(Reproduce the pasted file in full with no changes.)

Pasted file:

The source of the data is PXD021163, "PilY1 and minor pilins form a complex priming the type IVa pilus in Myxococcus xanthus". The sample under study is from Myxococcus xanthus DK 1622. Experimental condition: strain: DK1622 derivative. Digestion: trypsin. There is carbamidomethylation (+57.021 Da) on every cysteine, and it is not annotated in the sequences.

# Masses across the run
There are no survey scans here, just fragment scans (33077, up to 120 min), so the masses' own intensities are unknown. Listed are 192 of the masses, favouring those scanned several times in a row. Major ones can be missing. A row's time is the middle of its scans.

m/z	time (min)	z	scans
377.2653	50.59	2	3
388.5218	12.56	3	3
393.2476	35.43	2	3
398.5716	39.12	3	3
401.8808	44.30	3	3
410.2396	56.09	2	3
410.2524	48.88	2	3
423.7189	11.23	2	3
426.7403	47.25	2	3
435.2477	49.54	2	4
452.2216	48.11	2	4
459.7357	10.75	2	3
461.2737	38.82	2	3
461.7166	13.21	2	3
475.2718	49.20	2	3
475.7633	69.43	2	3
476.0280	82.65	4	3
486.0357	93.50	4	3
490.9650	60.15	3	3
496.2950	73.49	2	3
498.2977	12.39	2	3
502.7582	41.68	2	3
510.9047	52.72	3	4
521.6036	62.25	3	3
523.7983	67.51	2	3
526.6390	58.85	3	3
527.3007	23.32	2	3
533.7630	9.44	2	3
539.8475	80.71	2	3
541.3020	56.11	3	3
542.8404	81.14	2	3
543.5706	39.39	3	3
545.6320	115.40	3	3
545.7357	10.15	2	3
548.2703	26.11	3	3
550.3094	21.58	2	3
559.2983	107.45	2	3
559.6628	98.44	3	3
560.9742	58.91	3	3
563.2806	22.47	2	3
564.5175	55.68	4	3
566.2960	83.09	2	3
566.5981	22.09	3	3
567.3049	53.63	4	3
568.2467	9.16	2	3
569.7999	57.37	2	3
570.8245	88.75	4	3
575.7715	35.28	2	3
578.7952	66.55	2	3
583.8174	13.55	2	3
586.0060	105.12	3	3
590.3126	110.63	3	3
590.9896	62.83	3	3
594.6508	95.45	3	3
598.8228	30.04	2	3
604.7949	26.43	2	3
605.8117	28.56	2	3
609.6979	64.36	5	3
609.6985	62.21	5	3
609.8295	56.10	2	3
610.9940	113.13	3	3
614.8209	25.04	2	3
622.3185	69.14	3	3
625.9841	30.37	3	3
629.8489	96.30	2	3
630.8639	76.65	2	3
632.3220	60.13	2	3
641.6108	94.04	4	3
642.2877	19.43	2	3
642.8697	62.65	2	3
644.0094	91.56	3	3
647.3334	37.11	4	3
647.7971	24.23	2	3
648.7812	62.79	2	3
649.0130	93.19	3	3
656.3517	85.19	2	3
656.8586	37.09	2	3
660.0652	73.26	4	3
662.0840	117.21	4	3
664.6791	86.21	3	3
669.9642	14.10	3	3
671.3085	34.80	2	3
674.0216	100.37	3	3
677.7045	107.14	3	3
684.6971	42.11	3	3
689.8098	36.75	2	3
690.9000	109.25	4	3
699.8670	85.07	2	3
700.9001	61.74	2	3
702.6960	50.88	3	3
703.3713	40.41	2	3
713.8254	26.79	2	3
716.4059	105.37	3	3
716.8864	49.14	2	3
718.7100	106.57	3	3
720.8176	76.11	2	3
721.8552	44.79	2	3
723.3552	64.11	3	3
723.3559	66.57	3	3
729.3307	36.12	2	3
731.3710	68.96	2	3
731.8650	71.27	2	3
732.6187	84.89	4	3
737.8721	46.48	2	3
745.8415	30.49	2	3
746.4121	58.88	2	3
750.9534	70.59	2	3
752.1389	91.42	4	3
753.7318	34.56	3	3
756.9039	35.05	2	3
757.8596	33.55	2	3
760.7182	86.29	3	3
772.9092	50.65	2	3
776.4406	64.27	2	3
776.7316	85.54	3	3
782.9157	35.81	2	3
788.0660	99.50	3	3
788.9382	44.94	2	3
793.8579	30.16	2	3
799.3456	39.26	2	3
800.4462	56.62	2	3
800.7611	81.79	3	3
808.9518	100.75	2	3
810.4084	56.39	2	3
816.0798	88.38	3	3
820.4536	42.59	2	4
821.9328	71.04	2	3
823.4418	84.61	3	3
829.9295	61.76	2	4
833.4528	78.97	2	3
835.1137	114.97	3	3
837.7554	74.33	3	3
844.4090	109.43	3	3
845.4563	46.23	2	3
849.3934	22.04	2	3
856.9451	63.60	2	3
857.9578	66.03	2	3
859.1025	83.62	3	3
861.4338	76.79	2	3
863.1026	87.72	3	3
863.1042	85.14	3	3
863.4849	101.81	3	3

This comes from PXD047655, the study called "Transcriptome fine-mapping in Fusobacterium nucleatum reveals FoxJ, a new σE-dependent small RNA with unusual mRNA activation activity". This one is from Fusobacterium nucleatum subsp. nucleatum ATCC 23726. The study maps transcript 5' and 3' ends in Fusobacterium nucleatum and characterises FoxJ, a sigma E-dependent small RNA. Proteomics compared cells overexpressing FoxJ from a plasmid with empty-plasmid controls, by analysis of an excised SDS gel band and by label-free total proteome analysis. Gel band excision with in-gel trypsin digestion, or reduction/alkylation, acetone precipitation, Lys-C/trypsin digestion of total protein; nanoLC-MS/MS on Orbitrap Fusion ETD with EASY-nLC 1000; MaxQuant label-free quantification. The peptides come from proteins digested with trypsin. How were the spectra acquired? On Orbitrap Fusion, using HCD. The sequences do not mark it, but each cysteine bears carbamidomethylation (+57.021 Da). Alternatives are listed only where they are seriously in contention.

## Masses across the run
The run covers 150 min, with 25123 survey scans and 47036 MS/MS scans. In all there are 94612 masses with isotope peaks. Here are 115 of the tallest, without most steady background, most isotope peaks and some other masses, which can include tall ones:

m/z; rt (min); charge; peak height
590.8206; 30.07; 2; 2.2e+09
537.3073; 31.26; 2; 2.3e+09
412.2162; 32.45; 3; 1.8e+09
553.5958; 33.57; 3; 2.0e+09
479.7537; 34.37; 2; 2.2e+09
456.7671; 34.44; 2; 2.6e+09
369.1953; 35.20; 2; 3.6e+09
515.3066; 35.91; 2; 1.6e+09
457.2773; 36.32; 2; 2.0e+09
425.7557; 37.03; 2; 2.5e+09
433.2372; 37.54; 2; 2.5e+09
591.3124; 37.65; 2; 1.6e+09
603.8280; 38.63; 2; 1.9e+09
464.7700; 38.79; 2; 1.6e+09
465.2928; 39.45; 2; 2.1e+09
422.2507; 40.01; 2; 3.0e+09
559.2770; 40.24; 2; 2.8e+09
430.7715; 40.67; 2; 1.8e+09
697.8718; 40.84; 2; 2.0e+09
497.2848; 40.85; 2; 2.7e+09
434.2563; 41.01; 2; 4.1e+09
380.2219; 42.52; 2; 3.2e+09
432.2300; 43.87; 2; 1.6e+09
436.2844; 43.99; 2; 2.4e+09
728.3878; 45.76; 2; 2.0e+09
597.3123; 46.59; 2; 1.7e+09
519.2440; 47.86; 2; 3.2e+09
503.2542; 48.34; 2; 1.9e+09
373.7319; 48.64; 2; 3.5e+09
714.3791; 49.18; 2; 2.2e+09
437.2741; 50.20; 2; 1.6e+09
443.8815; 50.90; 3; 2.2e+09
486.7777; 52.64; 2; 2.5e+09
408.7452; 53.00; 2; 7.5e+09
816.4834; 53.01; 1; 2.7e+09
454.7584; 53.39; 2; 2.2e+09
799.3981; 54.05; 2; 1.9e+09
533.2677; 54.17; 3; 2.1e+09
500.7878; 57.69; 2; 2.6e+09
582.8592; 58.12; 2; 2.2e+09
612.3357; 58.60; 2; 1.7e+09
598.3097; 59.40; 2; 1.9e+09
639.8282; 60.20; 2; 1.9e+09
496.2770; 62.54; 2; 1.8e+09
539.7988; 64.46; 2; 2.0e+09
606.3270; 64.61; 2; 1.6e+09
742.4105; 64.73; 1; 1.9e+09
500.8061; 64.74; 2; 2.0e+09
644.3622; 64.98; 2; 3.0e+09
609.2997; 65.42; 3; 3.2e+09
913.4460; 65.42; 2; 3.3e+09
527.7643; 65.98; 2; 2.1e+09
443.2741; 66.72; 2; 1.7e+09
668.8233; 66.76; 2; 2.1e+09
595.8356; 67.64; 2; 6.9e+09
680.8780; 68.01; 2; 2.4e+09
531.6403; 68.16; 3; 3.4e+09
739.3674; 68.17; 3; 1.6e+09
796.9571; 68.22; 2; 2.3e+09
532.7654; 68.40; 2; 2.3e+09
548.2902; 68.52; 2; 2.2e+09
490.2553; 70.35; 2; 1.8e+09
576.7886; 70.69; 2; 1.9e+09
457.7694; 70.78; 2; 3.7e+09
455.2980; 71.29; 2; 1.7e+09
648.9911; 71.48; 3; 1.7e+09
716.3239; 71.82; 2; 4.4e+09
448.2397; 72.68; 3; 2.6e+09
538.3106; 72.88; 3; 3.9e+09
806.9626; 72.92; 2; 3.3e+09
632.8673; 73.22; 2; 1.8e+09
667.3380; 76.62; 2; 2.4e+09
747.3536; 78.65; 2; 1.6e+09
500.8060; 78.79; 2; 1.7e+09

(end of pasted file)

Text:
The source of the data is PXD021163, "PilY1 and minor pilins form a complex priming the type IVa pilus in Myxococcus xanthus". The sample under study is from Myxococcus xanthus DK 1622. Experimental condition: strain: DK1622 derivative. Digestion: trypsin. There is carbamidomethylation (+57.021 Da) on every cysteine, and it is not annotated in the sequences.

# Masses across the run
There are no survey scans here, just fragment scans (33077, up to 120 min), so the masses' own intensities are unknown. Listed are 192 of the masses, favouring those scanned several times in a row. Major ones can be missing. A row's time is the middle of its scans.

m/z	time (min)	z	scans
377.2653	50.59	2	3
388.5218	12.56	3	3
393.2476	35.43	2	3
398.5716	39.12	3	3
401.8808	44.30	3	3
410.2396	56.09	2	3
410.2524	48.88	2	3
423.7189	11.23	2	3
426.7403	47.25	2	3
435.2477	49.54	2	4
452.2216	48.11	2	4
459.7357	10.75	2	3
461.2737	38.82	2	3
461.7166	13.21	2	3
475.2718	49.20	2	3
475.7633	69.43	2	3
476.0280	82.65	4	3
486.0357	93.50	4	3
490.9650	60.15	3	3
496.2950	73.49	2	3
498.2977	12.39	2	3
502.7582	41.68	2	3
510.9047	52.72	3	4
521.6036	62.25	3	3
523.7983	67.51	2	3
526.6390	58.85	3	3
527.3007	23.32	2	3
533.7630	9.44	2	3
539.8475	80.71	2	3
541.3020	56.11	3	3
542.8404	81.14	2	3
543.5706	39.39	3	3
545.6320	115.40	3	3
545.7357	10.15	2	3
548.2703	26.11	3	3
550.3094	21.58	2	3
559.2983	107.45	2	3
559.6628	98.44	3	3
560.9742	58.91	3	3
563.2806	22.47	2	3
564.5175	55.68	4	3
566.2960	83.09	2	3
566.5981	22.09	3	3
567.3049	53.63	4	3
568.2467	9.16	2	3
569.7999	57.37	2	3
570.8245	88.75	4	3
575.7715	35.28	2	3
578.7952	66.55	2	3
583.8174	13.55	2	3
586.0060	105.12	3	3
590.3126	110.63	3	3
590.9896	62.83	3	3
594.6508	95.45	3	3
598.8228	30.04	2	3
604.7949	26.43	2	3
605.8117	28.56	2	3
609.6979	64.36	5	3
609.6985	62.21	5	3
609.8295	56.10	2	3
610.9940	113.13	3	3
614.8209	25.04	2	3
622.3185	69.14	3	3
625.9841	30.37	3	3
629.8489	96.30	2	3
630.8639	76.65	2	3
632.3220	60.13	2	3
641.6108	94.04	4	3
642.2877	19.43	2	3
642.8697	62.65	2	3
644.0094	91.56	3	3
647.3334	37.11	4	3
647.7971	24.23	2	3
648.7812	62.79	2	3
649.0130	93.19	3	3
656.3517	85.19	2	3
656.8586	37.09	2	3
660.0652	73.26	4	3
662.0840	117.21	4	3
664.6791	86.21	3	3
669.9642	14.10	3	3
671.3085	34.80	2	3
674.0216	100.37	3	3
677.7045	107.14	3	3
684.6971	42.11	3	3
689.8098	36.75	2	3
690.9000	109.25	4	3
699.8670	85.07	2	3
700.9001	61.74	2	3
702.6960	50.88	3	3
703.3713	40.41	2	3
713.8254	26.79	2	3
716.4059	105.37	3	3
716.8864	49.14	2	3
718.7100	106.57	3	3
720.8176	76.11	2	3
721.8552	44.79	2	3
723.3552	64.11	3	3
723.3559	66.57	3	3
729.3307	36.12	2	3
731.3710	68.96	2	3
731.8650	71.27	2	3
732.6187	84.89	4	3
737.8721	46.48	2	3
745.8415	30.49	2	3
746.4121	58.88	2	3
750.9534	70.59	2	3
752.1389	91.42	4	3
753.7318	34.56	3	3
756.9039	35.05	2	3
757.8596	33.55	2	3
760.7182	86.29	3	3
772.9092	50.65	2	3
776.4406	64.27	2	3
776.7316	85.54	3	3
782.9157	35.81	2	3
788.0660	99.50	3	3
788.9382	44.94	2	3
793.8579	30.16	2	3
799.3456	39.26	2	3
800.4462	56.62	2	3
800.7611	81.79	3	3
808.9518	100.75	2	3
810.4084	56.39	2	3
816.0798	88.38	3	3
820.4536	42.59	2	4
821.9328	71.04	2	3
823.4418	84.61	3	3
829.9295	61.76	2	4
833.4528	78.97	2	3
835.1137	114.97	3	3
837.7554	74.33	3	3
844.4090	109.43	3	3
845.4563	46.23	2	3
849.3934	22.04	2	3
856.9451	63.60	2	3
857.9578	66.03	2	3
859.1025	83.62	3	3
861.4338	76.79	2	3
863.1026	87.72	3	3
863.1042	85.14	3	3
863.4849	101.81	3	3

This comes from PXD047655, the study called "Transcriptome fine-mapping in Fusobacterium nucleatum reveals FoxJ, a new σE-dependent small RNA with unusual mRNA activation activity". This one is from Fusobacterium nucleatum subsp. nucleatum ATCC 23726. The study maps transcript 5' and 3' ends in Fusobacterium nucleatum and characterises FoxJ, a sigma E-dependent small RNA. Proteomics compared cells overexpressing FoxJ from a plasmid with empty-plasmid controls, by analysis of an excised SDS gel band and by label-free total proteome analysis. Gel band excision with in-gel trypsin digestion, or reduction/alkylation, acetone precipitation, Lys-C/trypsin digestion of total protein; nanoLC-MS/MS on Orbitrap Fusion ETD with EASY-nLC 1000; MaxQuant label-free quantification. The peptides come from proteins digested with trypsin. How were the spectra acquired? On Orbitrap Fusion, using HCD. The sequences do not mark it, but each cysteine bears carbamidomethylation (+57.021 Da). Alternatives are listed only where they are seriously in contention.

## Masses across the run
The run covers 150 min, with 25123 survey scans and 47036 MS/MS scans. In all there are 94612 masses with isotope peaks. Here are 115 of the tallest, without most steady background, most isotope peaks and some other masses, which can include tall ones:

m/z; rt (min); charge; peak height
590.8206; 30.07; 2; 2.2e+09
537.3073; 31.26; 2; 2.3e+09
412.2162; 32.45; 3; 1.8e+09
553.5958; 33.57; 3; 2.0e+09
479.7537; 34.37; 2; 2.2e+09
456.7671; 34.44; 2; 2.6e+09
369.1953; 35.20; 2; 3.6e+09
515.3066; 35.91; 2; 1.6e+09
457.2773; 36.32; 2; 2.0e+09
425.7557; 37.03; 2; 2.5e+09
433.2372; 37.54; 2; 2.5e+09
591.3124; 37.65; 2; 1.6e+09
603.8280; 38.63; 2; 1.9e+09
464.7700; 38.79; 2; 1.6e+09
465.2928; 39.45; 2; 2.1e+09
422.2507; 40.01; 2; 3.0e+09
559.2770; 40.24; 2; 2.8e+09
430.7715; 40.67; 2; 1.8e+09
697.8718; 40.84; 2; 2.0e+09
497.2848; 40.85; 2; 2.7e+09
434.2563; 41.01; 2; 4.1e+09
380.2219; 42.52; 2; 3.2e+09
432.2300; 43.87; 2; 1.6e+09
436.2844; 43.99; 2; 2.4e+09
728.3878; 45.76; 2; 2.0e+09
597.3123; 46.59; 2; 1.7e+09
519.2440; 47.86; 2; 3.2e+09
503.2542; 48.34; 2; 1.9e+09
373.7319; 48.64; 2; 3.5e+09
714.3791; 49.18; 2; 2.2e+09
437.2741; 50.20; 2; 1.6e+09
443.8815; 50.90; 3; 2.2e+09
486.7777; 52.64; 2; 2.5e+09
408.7452; 53.00; 2; 7.5e+09
816.4834; 53.01; 1; 2.7e+09
454.7584; 53.39; 2; 2.2e+09
799.3981; 54.05; 2; 1.9e+09
533.2677; 54.17; 3; 2.1e+09
500.7878; 57.69; 2; 2.6e+09
582.8592; 58.12; 2; 2.2e+09
612.3357; 58.60; 2; 1.7e+09
598.3097; 59.40; 2; 1.9e+09
639.8282; 60.20; 2; 1.9e+09
496.2770; 62.54; 2; 1.8e+09
539.7988; 64.46; 2; 2.0e+09
606.3270; 64.61; 2; 1.6e+09
742.4105; 64.73; 1; 1.9e+09
500.8061; 64.74; 2; 2.0e+09
644.3622; 64.98; 2; 3.0e+09
609.2997; 65.42; 3; 3.2e+09
913.4460; 65.42; 2; 3.3e+09
527.7643; 65.98; 2; 2.1e+09
443.2741; 66.72; 2; 1.7e+09
668.8233; 66.76; 2; 2.1e+09
595.8356; 67.64; 2; 6.9e+09
680.8780; 68.01; 2; 2.4e+09
531.6403; 68.16; 3; 3.4e+09
739.3674; 68.17; 3; 1.6e+09
796.9571; 68.22; 2; 2.3e+09
532.7654; 68.40; 2; 2.3e+09
548.2902; 68.52; 2; 2.2e+09
490.2553; 70.35; 2; 1.8e+09
576.7886; 70.69; 2; 1.9e+09
457.7694; 70.78; 2; 3.7e+09
455.2980; 71.29; 2; 1.7e+09
648.9911; 71.48; 3; 1.7e+09
716.3239; 71.82; 2; 4.4e+09
448.2397; 72.68; 3; 2.6e+09
538.3106; 72.88; 3; 3.9e+09
806.9626; 72.92; 2; 3.3e+09
632.8673; 73.22; 2; 1.8e+09
667.3380; 76.62; 2; 2.4e+09
747.3536; 78.65; 2; 1.6e+09
500.8060; 78.79; 2; 1.7e+09